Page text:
Jonathan Safran Foer emerged as one of the most original writers of his generation with his best-selling debut novel, Everything Is Illuminated. Now, with humor, tenderness, and awe, he confronts the traumas of our recent history. What he discovers is solace in that most human quality, imagination. Meet Oskar Schell, an inventor, Francophile, tambourine player, Shakespearean actor, jeweler, pacifist, correspondent with Stephen Hawking and Ringo Starr. He is nine years old. And he is on an urgent, secret search through the five boroughs of New York. His mission is to find the lock that fits a mysterious key belonging to his father, who died in the World Trade Center on 9/11. An inspired innocent, Oskar is alternately endearing, exasperating, and hilarious as he careens from Central Park to Coney Island to Harlem on his search. Along the way he is always dreaming up inventions to keep those he loves safe from harm. What about a birdseed shirt to let you fly away? What if you could actually hear everyone's heartbeat? His goal is hopeful, but the past speaks a loud warning in stories of those who've lost loved ones before. As Oskar roams New York, he encounters a motley assortment of humanity who are all survivors in their own way. He befriends a 103-year-old war reporter, a tour guide who never leaves the Empire State Building, and lovers enraptured or scorned. Ultimately, Oskar ends his journey where it began, at his father's grave. But now he is accompanied by the silent stranger who has been renting the spare room of his grandmother's apartment. They are there to dig up his father's empty coffin.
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“Imagine a novel as verbally cunning as A Clockwork Orange, as harrowing as The Painted Bird, as exuberant and twee as Candide, and you have Everything Is Illuminated . . . Read it, and you'll feel altered, chastened — seared in the fire of something new.” — Washington Post With only a yellowing photograph in hand, a young man — also named Jonathan Safran Foer — sets out to find the woman who might or might not have saved his grandfather from the Nazis. Accompanied by an old man haunted by memories of the war, an amorous dog named Sammy Davis, Junior, Junior, and the unforgettable Alex, a young Ukrainian translator who speaks in a sublimely butchered English, Jonathan is led on a quixotic journey over a devastated landscape and into an unexpected past. As their adventure unfolds, Jonathan imagines the history of his grandfather’s village, conjuring a magical fable of startling symmetries that unite generations across time. As his search moves back in time, the fantastical history moves forward, until reality collides with fiction in a heart-stopping scene of extraordinary power. “A rambunctious tour de force of inventive and intelligent storytelling . . . Foer can place his reader’s hand on the heart of human experience, the transcendent beauty of human connections. Read, you can feel the life beating.” — Philadelphia Inquirer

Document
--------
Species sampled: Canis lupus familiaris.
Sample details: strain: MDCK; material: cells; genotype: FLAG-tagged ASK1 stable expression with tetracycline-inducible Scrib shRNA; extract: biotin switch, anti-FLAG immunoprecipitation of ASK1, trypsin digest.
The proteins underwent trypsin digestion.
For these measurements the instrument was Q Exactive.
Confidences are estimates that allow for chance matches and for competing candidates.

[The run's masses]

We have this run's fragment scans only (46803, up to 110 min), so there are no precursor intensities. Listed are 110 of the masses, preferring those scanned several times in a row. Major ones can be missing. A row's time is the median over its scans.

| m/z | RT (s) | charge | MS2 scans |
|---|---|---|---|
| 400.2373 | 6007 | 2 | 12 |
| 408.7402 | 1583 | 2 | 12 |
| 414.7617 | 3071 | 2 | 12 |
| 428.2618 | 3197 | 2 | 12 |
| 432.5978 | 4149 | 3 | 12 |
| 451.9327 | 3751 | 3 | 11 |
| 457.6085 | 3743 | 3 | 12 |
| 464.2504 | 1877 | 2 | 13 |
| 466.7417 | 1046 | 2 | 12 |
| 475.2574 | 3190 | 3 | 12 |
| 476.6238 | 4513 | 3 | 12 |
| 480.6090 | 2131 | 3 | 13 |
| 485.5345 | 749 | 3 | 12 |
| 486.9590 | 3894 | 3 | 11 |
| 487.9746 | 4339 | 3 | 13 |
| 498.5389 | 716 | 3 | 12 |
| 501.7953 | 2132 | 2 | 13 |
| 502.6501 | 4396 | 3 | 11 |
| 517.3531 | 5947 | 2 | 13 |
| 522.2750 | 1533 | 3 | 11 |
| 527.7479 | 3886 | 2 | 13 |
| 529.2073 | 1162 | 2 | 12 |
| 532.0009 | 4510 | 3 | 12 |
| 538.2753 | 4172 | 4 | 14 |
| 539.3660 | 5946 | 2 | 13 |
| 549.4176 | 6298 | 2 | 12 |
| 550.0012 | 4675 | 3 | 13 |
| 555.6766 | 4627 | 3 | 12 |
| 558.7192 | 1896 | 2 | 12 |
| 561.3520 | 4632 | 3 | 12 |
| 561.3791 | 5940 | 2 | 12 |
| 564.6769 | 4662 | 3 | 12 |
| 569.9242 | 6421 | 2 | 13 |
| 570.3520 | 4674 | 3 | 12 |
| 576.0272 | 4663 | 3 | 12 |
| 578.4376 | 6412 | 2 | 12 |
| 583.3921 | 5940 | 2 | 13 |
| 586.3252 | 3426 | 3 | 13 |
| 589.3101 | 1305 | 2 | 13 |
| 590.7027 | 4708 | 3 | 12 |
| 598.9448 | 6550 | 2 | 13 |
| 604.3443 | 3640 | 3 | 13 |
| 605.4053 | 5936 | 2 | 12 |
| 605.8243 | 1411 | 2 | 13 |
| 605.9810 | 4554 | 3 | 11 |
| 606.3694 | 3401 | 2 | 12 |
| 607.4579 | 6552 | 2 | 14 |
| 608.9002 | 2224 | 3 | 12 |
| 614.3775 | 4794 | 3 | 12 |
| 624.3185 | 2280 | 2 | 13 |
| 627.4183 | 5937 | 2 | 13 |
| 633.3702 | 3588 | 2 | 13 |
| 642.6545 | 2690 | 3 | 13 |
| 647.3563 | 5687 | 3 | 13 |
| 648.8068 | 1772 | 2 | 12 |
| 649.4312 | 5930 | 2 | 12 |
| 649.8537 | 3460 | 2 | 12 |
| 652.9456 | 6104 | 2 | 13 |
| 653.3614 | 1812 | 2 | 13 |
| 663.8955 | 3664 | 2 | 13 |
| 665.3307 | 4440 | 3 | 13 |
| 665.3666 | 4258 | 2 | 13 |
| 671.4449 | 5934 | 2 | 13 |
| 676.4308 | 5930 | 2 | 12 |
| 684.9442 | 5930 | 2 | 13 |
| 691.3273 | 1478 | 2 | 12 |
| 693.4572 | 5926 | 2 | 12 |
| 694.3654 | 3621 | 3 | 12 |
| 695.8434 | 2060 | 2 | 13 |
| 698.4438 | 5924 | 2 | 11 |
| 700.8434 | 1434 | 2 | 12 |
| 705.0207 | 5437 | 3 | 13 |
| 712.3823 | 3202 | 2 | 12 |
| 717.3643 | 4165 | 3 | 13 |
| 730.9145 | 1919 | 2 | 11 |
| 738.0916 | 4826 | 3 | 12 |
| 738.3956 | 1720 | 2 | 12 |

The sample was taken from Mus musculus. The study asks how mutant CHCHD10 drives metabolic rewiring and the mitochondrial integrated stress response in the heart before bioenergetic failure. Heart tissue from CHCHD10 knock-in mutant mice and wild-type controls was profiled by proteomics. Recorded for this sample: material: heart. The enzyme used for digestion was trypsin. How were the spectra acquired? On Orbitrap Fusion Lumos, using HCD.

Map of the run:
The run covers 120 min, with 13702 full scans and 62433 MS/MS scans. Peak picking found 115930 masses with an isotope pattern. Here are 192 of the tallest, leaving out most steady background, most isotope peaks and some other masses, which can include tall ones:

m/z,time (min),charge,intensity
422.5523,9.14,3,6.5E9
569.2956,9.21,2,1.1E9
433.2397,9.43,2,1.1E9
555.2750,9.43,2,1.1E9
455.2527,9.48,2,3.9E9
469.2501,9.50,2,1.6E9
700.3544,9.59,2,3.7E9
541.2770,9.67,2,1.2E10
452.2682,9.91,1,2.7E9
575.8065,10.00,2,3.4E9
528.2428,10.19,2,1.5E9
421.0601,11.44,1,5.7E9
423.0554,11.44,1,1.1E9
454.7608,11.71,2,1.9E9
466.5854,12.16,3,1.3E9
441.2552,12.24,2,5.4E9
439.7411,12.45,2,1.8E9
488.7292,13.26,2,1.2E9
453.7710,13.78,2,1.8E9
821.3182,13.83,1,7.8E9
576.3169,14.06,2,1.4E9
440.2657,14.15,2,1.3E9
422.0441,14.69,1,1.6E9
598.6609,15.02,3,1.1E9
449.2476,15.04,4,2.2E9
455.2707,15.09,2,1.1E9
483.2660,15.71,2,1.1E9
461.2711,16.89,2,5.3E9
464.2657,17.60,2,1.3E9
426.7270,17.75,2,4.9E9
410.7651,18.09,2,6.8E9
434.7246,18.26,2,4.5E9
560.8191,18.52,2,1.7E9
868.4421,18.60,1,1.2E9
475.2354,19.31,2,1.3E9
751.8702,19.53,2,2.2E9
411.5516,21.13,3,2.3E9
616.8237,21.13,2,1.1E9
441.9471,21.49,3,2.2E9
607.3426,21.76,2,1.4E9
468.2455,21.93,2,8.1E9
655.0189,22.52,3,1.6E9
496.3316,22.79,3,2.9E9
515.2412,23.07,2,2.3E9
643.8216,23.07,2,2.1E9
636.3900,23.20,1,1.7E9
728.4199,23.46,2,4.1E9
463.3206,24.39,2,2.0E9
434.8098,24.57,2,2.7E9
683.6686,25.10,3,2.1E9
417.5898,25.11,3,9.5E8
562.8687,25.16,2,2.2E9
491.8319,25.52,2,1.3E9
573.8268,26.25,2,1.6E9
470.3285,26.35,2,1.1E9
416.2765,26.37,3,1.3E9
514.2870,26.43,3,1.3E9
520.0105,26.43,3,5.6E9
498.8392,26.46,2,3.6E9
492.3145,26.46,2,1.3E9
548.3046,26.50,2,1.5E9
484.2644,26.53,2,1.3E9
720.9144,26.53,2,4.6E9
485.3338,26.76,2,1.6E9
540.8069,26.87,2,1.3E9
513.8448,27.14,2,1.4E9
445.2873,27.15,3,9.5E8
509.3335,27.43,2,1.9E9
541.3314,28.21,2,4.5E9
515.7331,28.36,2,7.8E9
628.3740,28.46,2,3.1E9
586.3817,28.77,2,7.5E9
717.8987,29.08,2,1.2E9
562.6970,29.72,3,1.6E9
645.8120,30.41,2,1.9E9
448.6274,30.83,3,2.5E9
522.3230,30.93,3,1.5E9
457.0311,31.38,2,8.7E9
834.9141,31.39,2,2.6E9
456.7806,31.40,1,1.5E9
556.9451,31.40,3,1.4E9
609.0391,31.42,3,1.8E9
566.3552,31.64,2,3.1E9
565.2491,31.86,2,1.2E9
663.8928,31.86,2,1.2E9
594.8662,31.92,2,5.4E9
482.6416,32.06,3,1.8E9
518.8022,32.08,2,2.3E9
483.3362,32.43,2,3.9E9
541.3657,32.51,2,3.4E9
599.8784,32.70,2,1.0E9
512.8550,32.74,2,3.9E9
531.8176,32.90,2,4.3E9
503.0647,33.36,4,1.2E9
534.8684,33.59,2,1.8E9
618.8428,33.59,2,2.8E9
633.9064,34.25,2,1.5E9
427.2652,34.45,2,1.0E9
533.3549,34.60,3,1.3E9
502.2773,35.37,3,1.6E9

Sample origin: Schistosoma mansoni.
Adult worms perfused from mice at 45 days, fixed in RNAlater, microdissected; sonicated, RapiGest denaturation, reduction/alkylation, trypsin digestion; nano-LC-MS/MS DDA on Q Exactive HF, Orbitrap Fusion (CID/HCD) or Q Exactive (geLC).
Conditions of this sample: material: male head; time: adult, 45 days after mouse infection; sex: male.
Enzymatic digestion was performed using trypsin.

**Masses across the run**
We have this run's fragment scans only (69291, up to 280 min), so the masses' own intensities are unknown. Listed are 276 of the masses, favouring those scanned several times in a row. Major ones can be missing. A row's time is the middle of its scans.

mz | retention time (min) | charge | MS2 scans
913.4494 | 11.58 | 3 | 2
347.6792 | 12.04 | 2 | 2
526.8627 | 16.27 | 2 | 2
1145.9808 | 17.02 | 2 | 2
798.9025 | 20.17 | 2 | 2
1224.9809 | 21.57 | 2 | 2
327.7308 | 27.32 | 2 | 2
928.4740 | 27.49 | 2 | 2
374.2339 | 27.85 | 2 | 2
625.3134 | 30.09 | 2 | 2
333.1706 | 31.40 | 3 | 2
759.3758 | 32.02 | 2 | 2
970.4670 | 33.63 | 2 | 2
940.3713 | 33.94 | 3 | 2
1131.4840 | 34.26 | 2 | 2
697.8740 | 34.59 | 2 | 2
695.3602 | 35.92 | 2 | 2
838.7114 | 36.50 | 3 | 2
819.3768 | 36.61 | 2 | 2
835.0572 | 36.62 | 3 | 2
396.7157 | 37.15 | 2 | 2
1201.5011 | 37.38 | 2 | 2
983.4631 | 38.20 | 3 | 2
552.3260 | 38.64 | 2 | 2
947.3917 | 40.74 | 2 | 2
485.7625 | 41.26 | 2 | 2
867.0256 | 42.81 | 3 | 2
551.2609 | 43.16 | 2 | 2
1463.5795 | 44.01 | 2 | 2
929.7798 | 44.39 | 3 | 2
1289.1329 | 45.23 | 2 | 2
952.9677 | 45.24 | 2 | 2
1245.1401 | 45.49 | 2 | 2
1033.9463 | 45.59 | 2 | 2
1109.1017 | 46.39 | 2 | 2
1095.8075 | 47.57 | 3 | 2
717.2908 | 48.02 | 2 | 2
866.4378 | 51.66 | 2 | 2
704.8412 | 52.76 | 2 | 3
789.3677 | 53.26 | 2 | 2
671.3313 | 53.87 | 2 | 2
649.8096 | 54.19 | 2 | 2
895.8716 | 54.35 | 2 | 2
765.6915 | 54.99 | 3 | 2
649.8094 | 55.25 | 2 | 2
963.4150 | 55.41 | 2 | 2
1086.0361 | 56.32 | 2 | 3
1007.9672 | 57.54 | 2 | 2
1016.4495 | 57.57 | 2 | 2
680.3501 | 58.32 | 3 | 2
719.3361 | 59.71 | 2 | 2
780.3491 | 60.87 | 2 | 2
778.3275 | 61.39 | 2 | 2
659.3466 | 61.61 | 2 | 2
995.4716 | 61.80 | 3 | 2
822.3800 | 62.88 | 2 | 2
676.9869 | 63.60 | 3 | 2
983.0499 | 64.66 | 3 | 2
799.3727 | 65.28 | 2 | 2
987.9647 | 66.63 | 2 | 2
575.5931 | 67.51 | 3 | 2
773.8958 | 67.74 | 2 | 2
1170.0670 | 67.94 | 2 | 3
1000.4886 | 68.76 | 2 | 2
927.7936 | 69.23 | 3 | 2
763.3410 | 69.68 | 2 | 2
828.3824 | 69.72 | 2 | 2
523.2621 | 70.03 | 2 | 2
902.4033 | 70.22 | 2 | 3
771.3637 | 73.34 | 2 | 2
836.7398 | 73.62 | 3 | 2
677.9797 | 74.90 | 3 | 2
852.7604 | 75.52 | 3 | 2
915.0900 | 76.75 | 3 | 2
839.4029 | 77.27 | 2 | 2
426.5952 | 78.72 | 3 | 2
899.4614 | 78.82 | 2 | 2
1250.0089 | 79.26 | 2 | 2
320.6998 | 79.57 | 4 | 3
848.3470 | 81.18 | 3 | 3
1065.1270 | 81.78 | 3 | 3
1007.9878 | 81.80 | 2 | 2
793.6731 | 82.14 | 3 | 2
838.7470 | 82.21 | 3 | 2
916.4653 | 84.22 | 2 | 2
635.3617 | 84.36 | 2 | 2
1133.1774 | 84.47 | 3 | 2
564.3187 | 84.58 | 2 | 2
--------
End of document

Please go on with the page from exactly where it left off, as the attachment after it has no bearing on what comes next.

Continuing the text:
Cinema, the primary vehicle for storytelling in the twentieth century, is being reconfigured by new media in the twenty-first. Terms such as "worldbuilding," "virtual reality," and "transmedia" introduce new methods for constructing a screenplay and experiencing and sharing a story. Similarly, 3D cinematography, hypercinema, and visual effects require different modes for composing an image, and virtual technology, motion capture, and previsualization completely rearrange the traditional flow of cinematic production. What does this mean for telling stories? Fast Forward answers this question by investigating a full range of contemporary creative practices dedicated to the future of mediated storytelling and by connecting with a new generation of filmmakers, screenwriters, technologists, media artists, and designers to discover how they work now, and toward what end. From Chris Milk and Aaron Koblin's exploration of VR spherical filmmaking to Rebeca Méndez's projection and installation work exploring climate change to the richly mediated interactive live performances of the collective Cloud Eye Control, this volume captures a moment of creative evolution and sets the stage for imagining the future of the cinematic arts.
Instant New York Times Bestseller A New York Times Notable Book of 2016 A Time Magazine Top 10 Novel of 2016 A Times Literary Supplement Best Book of 2016 “Dazzling . . . A profound novel about the claims of identity, history, family, and the burdens of a broken world.” —Maureen Corrigan, NPR’s “Fresh Air” In the book of Genesis, when God calls out, “Abraham!” before ordering him to sacrifice his son, Isaac, Abraham responds, “Here I am.” Later, when Isaac calls out, “My father!” before asking him why there is no animal to slaughter, Abraham responds, “Here I am.” How do we fulfill our conflicting duties as father, husband, and son; wife and mother; child and adult? Jew and American? How can we claim our own identities when our lives are linked so closely to others’? These are the questions at the heart of Jonathan Safran Foer’s first novel in eleven years—a work of extraordinary scope and heartbreaking intimacy. Unfolding over four tumultuous weeks in present-day Washington, D.C., Here I Am is the story of a fracturing family in a moment of crisis. As Jacob and Julia Bloch and their three sons are forced to confront the distances between the lives they think they want and the lives they are living, a catastrophic earthquake sets in motion a quickly escalating conflict in the Middle East. At stake is the meaning of home—and the fundamental question of how much aliveness one can bear. Showcasing the same high-energy inventiveness, hilarious irreverence, and emotional urgency that readers loved in his earlier work, Here I Am is Foer’s most searching, hard-hitting, and grandly entertaining novel yet. It not only confirms Foer’s stature as a dazzling literary talent but reveals a novelist who has fully come into his own as one of our most important writers.